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After the Burial Evergreen


Album Review: AFTER THE BURIAL Evergreen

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It's really inspiring to see After the Burial continuously grow from being one of Sumerian Records' young opening acts to one of their strongest in the roster. While their debut LP Rareform is debatably the most impactful within the band's discography, they have consistently continued to expand on their sound with each release. After the thoroughly impressive Dig Deep, it wasn't a guarantee they'd be able to match the catchy, innovative djent-core they pulled off on heavy-hitters like "Lost in the Static," "Collapse," and "Heavy Lies the Ground."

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Fast forward to hearing the first single off the latest LP Evergreen and the hype was very much so present. "Behold the Crown" will be, without a doubt, a live staple. It is easily the strongest song and a stand-out track on this record. The second most impressive song would be "In Flux," which like "Behold the Crown" is absolutely gripping nearly from front-to-back with engaging and entrancing groovy riffs. I say "nearly" because the minute-long ambient outro was just unnecessary or at the very least could use some beefing up with more interesting layers. It is also worth mentioning "Exit, Exist" since it was their second released single and they have been playing it live recently.

While "Exit, Exist" certainly holds merit (see the colossal chorus where Anthony Notarmaso bellows "Destroyer of worlds"), it's not entirely as touching as the previously mentioned tracks. This song will likely grow on me with time and inevitably be a banger in the live setting, but for now, it shall humbly accept the bronze medal. All in all, these songs are prime examples of After the Burial's immaculate metalcore/deathcore songwriting skills and is more-or-less comparable to the hits from Dig Deep.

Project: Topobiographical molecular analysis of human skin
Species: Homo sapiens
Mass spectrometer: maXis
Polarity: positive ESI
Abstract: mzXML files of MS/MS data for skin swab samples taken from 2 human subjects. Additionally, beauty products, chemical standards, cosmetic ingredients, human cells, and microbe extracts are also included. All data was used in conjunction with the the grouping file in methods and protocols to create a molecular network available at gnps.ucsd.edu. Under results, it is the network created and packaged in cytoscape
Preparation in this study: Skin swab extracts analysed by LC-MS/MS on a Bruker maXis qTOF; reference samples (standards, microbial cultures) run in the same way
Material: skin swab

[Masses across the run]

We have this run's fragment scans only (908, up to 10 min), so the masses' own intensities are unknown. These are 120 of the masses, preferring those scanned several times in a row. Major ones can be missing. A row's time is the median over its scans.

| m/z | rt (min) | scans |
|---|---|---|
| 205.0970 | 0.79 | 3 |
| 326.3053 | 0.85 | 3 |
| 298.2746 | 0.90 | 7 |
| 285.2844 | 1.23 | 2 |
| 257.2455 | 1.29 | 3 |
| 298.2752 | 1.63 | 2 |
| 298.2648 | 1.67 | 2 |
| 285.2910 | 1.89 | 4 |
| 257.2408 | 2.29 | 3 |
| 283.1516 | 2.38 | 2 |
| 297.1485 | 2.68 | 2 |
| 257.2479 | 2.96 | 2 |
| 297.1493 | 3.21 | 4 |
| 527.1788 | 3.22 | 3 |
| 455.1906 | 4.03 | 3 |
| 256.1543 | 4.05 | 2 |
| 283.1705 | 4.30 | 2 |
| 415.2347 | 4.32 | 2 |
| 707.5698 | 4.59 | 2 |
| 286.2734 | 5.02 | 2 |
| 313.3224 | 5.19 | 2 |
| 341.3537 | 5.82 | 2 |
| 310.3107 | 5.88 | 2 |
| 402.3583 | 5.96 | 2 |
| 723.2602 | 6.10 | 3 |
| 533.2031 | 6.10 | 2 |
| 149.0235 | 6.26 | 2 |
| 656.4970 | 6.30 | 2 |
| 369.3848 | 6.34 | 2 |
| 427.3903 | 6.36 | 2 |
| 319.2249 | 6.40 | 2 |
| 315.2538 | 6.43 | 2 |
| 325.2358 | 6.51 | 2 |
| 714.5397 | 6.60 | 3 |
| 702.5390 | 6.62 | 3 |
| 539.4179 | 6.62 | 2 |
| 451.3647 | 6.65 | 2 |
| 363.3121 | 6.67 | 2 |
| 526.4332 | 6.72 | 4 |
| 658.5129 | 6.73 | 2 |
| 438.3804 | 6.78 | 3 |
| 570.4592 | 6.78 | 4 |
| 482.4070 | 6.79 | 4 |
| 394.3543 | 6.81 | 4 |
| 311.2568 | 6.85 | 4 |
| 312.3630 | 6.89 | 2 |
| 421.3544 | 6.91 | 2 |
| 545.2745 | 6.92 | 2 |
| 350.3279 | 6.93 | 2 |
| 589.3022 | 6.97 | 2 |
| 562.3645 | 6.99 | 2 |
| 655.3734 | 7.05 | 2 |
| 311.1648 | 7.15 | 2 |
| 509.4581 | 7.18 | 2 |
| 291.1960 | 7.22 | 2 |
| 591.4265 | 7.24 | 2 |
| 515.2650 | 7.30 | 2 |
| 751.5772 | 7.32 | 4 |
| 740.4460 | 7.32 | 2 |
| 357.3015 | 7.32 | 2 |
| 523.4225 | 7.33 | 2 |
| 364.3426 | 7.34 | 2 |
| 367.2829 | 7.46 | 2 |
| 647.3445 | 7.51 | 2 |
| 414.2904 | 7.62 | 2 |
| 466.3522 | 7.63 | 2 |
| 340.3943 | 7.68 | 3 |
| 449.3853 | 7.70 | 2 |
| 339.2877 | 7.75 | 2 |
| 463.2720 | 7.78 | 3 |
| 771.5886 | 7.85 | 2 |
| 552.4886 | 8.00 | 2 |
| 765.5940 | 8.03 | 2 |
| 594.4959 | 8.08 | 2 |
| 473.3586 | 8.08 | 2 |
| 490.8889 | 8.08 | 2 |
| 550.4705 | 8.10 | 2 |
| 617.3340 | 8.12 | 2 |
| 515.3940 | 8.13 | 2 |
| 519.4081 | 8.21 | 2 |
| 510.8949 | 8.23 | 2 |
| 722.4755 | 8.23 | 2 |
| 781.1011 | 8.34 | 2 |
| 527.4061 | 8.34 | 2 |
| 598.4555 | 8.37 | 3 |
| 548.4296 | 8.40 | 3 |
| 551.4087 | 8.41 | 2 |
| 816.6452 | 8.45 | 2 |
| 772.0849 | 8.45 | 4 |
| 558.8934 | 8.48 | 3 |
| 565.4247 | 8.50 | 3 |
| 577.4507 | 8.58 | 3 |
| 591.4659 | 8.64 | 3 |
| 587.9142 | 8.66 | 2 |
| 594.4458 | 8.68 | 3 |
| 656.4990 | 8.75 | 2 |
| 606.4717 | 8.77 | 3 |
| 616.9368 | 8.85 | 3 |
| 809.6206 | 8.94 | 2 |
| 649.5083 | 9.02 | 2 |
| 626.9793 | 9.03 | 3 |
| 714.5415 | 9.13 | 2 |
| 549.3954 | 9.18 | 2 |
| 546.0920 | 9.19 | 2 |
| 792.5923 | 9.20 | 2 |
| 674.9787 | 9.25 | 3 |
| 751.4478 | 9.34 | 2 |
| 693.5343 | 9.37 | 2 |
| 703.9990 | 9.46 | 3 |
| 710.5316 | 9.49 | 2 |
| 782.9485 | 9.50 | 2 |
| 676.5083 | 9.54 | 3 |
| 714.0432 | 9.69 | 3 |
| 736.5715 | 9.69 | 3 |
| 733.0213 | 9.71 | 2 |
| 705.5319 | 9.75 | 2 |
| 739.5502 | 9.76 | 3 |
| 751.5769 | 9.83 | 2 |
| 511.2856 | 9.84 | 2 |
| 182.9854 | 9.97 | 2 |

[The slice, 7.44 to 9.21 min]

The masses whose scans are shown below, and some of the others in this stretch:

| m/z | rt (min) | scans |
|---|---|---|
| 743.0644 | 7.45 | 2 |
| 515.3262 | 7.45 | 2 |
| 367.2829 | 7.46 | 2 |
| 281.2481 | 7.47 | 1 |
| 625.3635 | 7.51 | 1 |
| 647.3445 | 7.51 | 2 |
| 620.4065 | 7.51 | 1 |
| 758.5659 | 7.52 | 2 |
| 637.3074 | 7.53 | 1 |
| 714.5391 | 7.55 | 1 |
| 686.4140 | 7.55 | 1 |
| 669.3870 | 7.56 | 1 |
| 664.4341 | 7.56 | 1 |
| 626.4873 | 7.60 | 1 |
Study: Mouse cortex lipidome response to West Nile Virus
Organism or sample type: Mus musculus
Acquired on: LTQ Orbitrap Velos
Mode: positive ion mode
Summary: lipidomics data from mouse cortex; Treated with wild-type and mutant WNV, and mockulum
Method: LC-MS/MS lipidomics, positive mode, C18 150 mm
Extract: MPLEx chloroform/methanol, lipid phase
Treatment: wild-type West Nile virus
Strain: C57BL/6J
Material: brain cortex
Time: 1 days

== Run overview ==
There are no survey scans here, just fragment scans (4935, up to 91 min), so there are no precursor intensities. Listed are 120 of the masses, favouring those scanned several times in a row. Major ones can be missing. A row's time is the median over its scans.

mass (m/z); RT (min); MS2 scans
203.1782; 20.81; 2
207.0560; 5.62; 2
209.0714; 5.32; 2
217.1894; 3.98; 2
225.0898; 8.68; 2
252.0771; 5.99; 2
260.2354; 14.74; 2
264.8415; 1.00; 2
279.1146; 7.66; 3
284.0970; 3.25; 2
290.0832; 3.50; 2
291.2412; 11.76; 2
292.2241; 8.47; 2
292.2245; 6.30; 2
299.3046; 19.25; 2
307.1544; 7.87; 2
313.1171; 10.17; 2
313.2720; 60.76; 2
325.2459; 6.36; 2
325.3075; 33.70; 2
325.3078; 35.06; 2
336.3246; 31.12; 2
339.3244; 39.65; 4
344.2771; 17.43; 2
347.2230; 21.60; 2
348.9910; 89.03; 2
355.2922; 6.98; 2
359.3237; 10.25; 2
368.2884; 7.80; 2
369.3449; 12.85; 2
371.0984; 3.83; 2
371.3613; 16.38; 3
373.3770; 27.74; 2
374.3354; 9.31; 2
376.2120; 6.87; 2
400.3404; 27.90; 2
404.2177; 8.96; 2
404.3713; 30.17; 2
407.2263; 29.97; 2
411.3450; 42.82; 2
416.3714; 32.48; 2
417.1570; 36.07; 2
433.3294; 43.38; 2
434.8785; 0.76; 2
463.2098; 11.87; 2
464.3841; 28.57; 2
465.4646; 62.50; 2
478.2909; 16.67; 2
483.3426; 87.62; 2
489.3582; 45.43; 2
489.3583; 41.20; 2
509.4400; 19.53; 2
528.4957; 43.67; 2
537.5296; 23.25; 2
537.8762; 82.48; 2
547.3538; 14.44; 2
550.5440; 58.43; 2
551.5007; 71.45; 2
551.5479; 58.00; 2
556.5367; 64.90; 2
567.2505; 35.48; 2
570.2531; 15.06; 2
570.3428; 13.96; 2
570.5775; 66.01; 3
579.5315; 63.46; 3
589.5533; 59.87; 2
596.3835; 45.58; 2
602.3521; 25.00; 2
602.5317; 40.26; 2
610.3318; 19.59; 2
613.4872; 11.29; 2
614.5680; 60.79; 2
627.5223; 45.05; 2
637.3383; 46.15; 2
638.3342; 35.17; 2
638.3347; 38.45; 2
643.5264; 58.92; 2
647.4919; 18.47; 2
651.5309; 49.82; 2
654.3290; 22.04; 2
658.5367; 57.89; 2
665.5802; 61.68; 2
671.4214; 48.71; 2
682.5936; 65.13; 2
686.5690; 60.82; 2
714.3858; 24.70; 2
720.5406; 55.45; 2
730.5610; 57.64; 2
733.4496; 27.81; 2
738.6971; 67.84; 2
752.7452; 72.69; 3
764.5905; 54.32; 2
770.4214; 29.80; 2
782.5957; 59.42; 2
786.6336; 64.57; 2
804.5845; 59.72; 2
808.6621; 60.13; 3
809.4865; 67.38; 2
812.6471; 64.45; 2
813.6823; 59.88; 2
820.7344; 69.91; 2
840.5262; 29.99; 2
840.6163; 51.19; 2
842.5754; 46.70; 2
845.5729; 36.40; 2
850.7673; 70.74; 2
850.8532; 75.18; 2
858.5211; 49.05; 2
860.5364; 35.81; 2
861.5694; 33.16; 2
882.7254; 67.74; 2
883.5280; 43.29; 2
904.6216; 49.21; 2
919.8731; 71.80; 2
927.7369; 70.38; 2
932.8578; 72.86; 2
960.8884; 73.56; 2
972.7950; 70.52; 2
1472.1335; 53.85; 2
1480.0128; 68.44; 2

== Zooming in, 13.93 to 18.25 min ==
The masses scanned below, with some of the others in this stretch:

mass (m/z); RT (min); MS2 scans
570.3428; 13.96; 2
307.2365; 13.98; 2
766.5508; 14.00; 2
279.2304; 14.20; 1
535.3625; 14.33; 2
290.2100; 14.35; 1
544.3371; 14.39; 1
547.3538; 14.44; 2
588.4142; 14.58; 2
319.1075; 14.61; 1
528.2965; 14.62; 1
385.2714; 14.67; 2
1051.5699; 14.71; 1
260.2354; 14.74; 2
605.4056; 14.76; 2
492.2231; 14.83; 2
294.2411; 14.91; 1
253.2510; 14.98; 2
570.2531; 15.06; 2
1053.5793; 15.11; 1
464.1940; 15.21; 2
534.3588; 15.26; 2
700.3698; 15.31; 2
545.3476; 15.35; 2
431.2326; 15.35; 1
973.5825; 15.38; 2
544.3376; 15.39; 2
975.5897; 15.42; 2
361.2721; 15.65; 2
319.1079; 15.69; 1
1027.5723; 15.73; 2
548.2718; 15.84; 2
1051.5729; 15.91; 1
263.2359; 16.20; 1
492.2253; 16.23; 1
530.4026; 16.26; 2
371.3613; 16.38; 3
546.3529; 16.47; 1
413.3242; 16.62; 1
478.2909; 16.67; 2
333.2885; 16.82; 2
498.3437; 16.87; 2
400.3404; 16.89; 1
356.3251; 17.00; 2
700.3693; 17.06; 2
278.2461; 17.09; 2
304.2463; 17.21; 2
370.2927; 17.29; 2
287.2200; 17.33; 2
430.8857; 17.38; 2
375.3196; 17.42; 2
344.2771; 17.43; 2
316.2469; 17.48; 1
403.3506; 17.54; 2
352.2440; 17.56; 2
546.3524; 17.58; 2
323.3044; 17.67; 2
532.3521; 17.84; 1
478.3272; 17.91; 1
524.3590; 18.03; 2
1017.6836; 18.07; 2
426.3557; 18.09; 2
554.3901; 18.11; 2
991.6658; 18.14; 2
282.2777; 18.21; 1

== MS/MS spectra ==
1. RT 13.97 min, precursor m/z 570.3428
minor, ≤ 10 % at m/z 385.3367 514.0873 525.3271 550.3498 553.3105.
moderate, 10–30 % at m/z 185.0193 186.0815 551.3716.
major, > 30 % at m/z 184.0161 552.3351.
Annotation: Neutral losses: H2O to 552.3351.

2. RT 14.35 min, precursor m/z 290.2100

Dig Deep truly excelled because a large majority of the material was an instant pleasure. While the three previously mentioned Evergreen tracks may also fall in that category, the remaining pieces on this album are quite the opposite—they take some time to consume, digest, and enjoy. Furthermore, there are moments that unveil a more experimental side of the band. I spoke already of the ambiance on "In Flux," yet I'd also like to point at the excessive pitch harmonics in "Behold the Crown," the melodic guitar solo in "Respire," or the blast beat attack at the end of "A Pulse Exchanged" as instances of After the Burial somewhat stepping outside of their comfort zone and exploring some new territory little by little.

Although there is evidence of musical exploration and keen songwriting, some of these songs come off as a bit aimless, especially in the latter half of the LP. There are cases where that works in After the Burial's favor—see the tense track "Quicksand"—yet, there are a few tracks that would've benefited from a more clear sense of direction. "To Challenge Existence" has a really fun riff idea shown at the one minute mark and it was exciting to hear it revisited later in the song, but unfortunately not much else is that memorable about the composition. "A Pulse Exchanged" suffers from a similar issue being that it didn't completely grab my attention the whole time despite having impressive work in the rhythm section. In addition to that, "11/26" reveals a more old school metalcore sound that just sounds too dated and ultimately leaves much to be desired, even if the guitar solo near the end is redeemable.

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Overall, Evergreen is proof that After the Burial are masters of their craft, especially their keen use of build-up and resolution. We also see the band experimenting further with ambiance and style, allowing for a greater sense of dynamics and variety throughout the LP. Unfortunately, sometimes with this experimentation came material that was in one ear and out the other, yet nonetheless commendable. A lot of people will likely compare this release to the last. To that, Dig Deep is a stronger and more wholesome album while Evergreen presents newly explored territory that is equally as exciting. Justin Lowe would be extremely proud.

Score: 8.5/10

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